Many of us work alone with horses. I have included some videos here to help you remain safe while working alone. I prefer working alone because, in the event where the horse suddenly reacts, I only need to think about my safety rather than myself and someone else. Only one person in a stall at a time is my rule, with very few exceptions. Remember Law 1 – a horse can kill you (or hurt you).
This topic will evolve into many blogs and videos over time. It is so important to learn the little things that keep you safe. All safety things, big or little, are considered “horsemanship,” covered elsewhere. So be sure to read and study that section as you get time.
This section is of miscellaneous things I either use or have discovered as I travel from farm to farm. They are all for use alone, even when someone else needs to come into the stall at a later point.
Images, if any, for this topic are in a gallery located at the bottom of this page.
Working with both hands AND a lead in the pocket.
What to do with horses that turn away from you. Horses that quickly turn away from you in a stall can easily get their hind end in alignment with you to deliver a kick that can end your life. This is actually one of the ever-present scenarios I protect myself against every day when I work with difficult horses. I have had some close calls. I suggest you practice this technique constantly and be vigilant of this possibility. Stay focused and never allow the head to get away from you. Remember Law 3 but even with a halter and lead on a horse, if the horse turns away from you then you have lost your connection.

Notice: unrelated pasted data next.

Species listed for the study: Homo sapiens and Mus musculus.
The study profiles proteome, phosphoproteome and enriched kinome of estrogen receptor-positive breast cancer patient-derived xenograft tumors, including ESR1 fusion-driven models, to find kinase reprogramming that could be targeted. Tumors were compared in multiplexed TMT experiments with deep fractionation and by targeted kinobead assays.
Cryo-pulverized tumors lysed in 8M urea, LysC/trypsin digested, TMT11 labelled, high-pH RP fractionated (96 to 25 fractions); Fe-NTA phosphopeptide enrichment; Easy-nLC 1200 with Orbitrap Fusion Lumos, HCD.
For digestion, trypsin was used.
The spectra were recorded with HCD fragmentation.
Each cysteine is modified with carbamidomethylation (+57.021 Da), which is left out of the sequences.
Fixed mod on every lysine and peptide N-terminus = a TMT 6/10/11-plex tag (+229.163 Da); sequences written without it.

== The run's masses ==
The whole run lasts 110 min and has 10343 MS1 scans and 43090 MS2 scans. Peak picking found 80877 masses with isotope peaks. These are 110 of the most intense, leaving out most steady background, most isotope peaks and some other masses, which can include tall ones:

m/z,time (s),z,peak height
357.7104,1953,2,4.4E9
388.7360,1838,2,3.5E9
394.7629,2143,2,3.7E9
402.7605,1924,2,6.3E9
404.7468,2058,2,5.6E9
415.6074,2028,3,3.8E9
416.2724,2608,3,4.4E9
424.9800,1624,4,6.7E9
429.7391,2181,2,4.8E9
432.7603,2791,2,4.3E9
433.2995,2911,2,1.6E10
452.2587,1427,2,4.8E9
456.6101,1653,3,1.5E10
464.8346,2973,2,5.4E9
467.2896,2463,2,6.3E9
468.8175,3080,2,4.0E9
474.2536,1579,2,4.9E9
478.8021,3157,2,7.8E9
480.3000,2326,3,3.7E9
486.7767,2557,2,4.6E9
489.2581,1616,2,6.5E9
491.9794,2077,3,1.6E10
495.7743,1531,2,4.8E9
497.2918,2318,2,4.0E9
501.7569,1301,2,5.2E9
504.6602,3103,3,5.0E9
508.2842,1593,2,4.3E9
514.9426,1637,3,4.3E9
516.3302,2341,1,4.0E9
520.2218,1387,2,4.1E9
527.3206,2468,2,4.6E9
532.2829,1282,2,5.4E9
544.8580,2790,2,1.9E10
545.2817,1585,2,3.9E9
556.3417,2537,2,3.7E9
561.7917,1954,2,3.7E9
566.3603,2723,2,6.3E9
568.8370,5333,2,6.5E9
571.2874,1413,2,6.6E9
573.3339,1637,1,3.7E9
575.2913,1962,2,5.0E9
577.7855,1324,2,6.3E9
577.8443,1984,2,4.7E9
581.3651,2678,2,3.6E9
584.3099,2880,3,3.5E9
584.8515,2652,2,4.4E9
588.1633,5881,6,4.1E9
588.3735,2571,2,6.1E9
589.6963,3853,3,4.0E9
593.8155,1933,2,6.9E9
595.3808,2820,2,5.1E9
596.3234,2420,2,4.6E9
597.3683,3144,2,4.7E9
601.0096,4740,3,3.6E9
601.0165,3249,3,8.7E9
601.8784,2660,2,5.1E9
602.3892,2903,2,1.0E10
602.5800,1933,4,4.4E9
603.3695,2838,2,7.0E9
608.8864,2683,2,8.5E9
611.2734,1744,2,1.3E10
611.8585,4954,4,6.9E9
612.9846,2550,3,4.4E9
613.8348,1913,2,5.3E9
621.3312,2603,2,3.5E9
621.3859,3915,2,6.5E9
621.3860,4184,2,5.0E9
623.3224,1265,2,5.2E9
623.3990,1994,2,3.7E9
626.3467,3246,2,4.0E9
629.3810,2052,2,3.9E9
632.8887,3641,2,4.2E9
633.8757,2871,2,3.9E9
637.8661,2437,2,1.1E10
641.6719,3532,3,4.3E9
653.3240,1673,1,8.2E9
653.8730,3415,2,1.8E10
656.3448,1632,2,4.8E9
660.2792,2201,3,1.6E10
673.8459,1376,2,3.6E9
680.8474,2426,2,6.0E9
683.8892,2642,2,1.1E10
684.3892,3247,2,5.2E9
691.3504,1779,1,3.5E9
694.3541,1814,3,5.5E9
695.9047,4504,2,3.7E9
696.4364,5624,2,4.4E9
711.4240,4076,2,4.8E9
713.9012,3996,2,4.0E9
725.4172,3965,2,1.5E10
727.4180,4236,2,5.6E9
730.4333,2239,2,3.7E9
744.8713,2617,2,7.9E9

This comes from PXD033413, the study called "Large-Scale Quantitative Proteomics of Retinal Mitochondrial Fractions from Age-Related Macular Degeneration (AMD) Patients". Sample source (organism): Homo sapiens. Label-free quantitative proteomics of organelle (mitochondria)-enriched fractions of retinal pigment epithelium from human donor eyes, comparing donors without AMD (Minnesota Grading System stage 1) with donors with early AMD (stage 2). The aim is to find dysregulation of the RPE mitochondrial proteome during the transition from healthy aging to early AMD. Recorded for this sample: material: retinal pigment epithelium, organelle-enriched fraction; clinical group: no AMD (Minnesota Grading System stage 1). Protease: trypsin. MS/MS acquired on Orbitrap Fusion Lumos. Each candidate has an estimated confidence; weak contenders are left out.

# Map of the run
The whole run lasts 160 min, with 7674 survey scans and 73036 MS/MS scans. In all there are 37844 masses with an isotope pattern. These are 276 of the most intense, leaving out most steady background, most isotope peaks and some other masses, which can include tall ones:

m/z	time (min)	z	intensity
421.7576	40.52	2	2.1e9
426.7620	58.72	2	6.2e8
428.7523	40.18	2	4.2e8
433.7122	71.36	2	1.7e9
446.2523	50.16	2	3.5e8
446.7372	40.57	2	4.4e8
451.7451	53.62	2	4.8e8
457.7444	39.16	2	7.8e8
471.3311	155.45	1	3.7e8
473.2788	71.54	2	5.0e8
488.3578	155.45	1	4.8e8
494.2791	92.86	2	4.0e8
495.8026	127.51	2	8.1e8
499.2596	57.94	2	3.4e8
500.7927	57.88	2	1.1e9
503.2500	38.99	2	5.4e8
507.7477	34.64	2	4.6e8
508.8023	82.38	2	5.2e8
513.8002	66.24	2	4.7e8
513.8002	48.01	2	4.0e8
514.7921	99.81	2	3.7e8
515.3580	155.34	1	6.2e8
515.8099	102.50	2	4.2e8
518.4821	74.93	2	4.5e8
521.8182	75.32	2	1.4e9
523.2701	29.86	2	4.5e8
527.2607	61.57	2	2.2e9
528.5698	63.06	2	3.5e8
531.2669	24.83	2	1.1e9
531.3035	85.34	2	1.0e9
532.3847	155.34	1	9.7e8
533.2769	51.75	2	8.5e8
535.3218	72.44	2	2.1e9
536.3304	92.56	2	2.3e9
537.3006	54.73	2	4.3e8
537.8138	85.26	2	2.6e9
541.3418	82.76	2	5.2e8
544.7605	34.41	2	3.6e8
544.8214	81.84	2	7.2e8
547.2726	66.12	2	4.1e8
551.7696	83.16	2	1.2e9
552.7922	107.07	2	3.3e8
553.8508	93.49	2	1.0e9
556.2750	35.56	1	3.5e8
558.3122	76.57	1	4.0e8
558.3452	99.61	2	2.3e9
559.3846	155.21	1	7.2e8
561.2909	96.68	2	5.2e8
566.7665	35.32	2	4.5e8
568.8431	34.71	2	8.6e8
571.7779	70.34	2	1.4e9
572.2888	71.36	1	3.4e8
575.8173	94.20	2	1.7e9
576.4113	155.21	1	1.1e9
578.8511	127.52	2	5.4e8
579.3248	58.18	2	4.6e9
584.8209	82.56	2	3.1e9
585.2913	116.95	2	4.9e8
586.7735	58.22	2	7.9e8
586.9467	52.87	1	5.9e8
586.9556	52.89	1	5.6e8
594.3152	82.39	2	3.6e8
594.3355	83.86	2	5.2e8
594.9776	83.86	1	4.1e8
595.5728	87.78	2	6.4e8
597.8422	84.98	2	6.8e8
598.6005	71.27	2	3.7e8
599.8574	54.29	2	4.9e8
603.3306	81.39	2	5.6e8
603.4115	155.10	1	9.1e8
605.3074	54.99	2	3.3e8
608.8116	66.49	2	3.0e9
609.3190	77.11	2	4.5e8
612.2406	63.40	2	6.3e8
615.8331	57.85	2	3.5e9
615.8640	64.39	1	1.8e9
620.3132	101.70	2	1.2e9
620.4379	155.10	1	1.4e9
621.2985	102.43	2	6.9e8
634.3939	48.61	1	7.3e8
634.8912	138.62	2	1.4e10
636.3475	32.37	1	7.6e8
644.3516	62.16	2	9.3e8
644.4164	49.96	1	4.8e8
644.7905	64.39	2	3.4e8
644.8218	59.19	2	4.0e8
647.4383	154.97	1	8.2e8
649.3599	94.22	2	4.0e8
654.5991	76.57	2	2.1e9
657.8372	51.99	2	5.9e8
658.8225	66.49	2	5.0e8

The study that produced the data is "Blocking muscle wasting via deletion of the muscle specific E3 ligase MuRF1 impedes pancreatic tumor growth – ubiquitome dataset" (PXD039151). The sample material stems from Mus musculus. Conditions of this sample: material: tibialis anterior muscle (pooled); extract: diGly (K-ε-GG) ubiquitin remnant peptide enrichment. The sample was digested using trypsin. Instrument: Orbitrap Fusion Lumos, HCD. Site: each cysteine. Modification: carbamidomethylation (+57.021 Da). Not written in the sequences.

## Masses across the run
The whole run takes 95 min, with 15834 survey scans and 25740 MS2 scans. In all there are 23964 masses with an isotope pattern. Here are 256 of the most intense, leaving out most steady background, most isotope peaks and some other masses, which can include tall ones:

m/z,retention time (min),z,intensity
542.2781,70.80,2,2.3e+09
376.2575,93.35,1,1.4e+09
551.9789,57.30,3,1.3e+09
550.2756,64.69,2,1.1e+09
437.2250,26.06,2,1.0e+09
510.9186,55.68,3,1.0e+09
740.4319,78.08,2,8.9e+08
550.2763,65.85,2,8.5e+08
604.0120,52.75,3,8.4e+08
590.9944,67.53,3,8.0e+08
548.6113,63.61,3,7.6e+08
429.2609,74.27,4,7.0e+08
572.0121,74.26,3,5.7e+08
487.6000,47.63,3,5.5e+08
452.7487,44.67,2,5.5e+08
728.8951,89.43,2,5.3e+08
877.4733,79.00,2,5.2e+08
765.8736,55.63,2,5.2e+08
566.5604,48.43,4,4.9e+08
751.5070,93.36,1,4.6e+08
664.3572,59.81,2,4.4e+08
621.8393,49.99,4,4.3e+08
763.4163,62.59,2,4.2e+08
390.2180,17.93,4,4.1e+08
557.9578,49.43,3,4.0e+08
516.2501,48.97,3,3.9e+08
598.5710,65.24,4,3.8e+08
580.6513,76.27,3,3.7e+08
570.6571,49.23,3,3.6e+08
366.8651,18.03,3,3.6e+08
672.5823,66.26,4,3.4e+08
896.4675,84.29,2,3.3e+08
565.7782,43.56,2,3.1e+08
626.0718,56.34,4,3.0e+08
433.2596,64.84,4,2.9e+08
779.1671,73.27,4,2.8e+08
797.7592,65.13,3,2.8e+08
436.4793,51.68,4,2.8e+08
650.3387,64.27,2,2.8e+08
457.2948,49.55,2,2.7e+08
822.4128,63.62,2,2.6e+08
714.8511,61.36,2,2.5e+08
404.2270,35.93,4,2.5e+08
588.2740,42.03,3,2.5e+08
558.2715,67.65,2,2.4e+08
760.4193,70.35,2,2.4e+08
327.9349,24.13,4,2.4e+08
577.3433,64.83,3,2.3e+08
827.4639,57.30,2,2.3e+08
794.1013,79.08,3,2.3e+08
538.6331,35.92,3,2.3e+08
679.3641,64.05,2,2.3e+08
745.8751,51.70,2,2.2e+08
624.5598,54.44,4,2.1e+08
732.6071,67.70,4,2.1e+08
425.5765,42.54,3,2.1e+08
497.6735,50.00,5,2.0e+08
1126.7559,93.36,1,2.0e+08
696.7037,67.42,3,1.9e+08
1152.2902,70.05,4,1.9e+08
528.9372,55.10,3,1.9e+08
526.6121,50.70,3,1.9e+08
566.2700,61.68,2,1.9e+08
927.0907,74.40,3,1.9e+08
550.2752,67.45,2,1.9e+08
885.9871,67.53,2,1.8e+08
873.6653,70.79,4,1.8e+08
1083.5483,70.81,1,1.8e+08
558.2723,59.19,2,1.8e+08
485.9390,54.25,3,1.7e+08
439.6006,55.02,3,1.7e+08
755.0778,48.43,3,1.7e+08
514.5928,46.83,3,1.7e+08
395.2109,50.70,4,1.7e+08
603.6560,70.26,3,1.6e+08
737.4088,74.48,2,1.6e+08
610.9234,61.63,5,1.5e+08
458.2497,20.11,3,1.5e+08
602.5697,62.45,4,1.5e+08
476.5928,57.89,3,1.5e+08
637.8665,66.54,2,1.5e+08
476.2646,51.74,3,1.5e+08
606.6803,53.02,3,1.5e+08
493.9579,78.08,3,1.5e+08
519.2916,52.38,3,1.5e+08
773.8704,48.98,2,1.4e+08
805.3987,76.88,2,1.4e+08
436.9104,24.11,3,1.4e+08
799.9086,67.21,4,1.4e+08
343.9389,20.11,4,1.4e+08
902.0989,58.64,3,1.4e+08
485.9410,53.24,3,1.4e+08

The one-hand IV injection technique
I do not advocate the use of the twitch but there are times when it is necessary. For example when inserting a tube into the nasolacrimal duct for flushing the tear system as many horses don’t like this. Weighing the cost of a temporary application of a twitch WITHOUT anger versus the administration of any sedative on the health of the microbiota of the digestive system must be weighed.
Learning how to apply a twitch correctly helps the process as most horse owners who use them have never been instructed in how to get one on without a fuss or danger to the horse or themselves.
More videos (opens in a new tab):
- “Safety In Stalls” at minute 30:00 (May 2015)
- “Tying horses” at mark 01:45 (Jul 28, 2015)
- “Keeping horses calm when stressed” at mark 30:08 at 01:45 (Jul 28, 2015)
- “What is the maximum load a horse can carry” at mark 1:00:00 at 01:45 (Jul 28, 2015)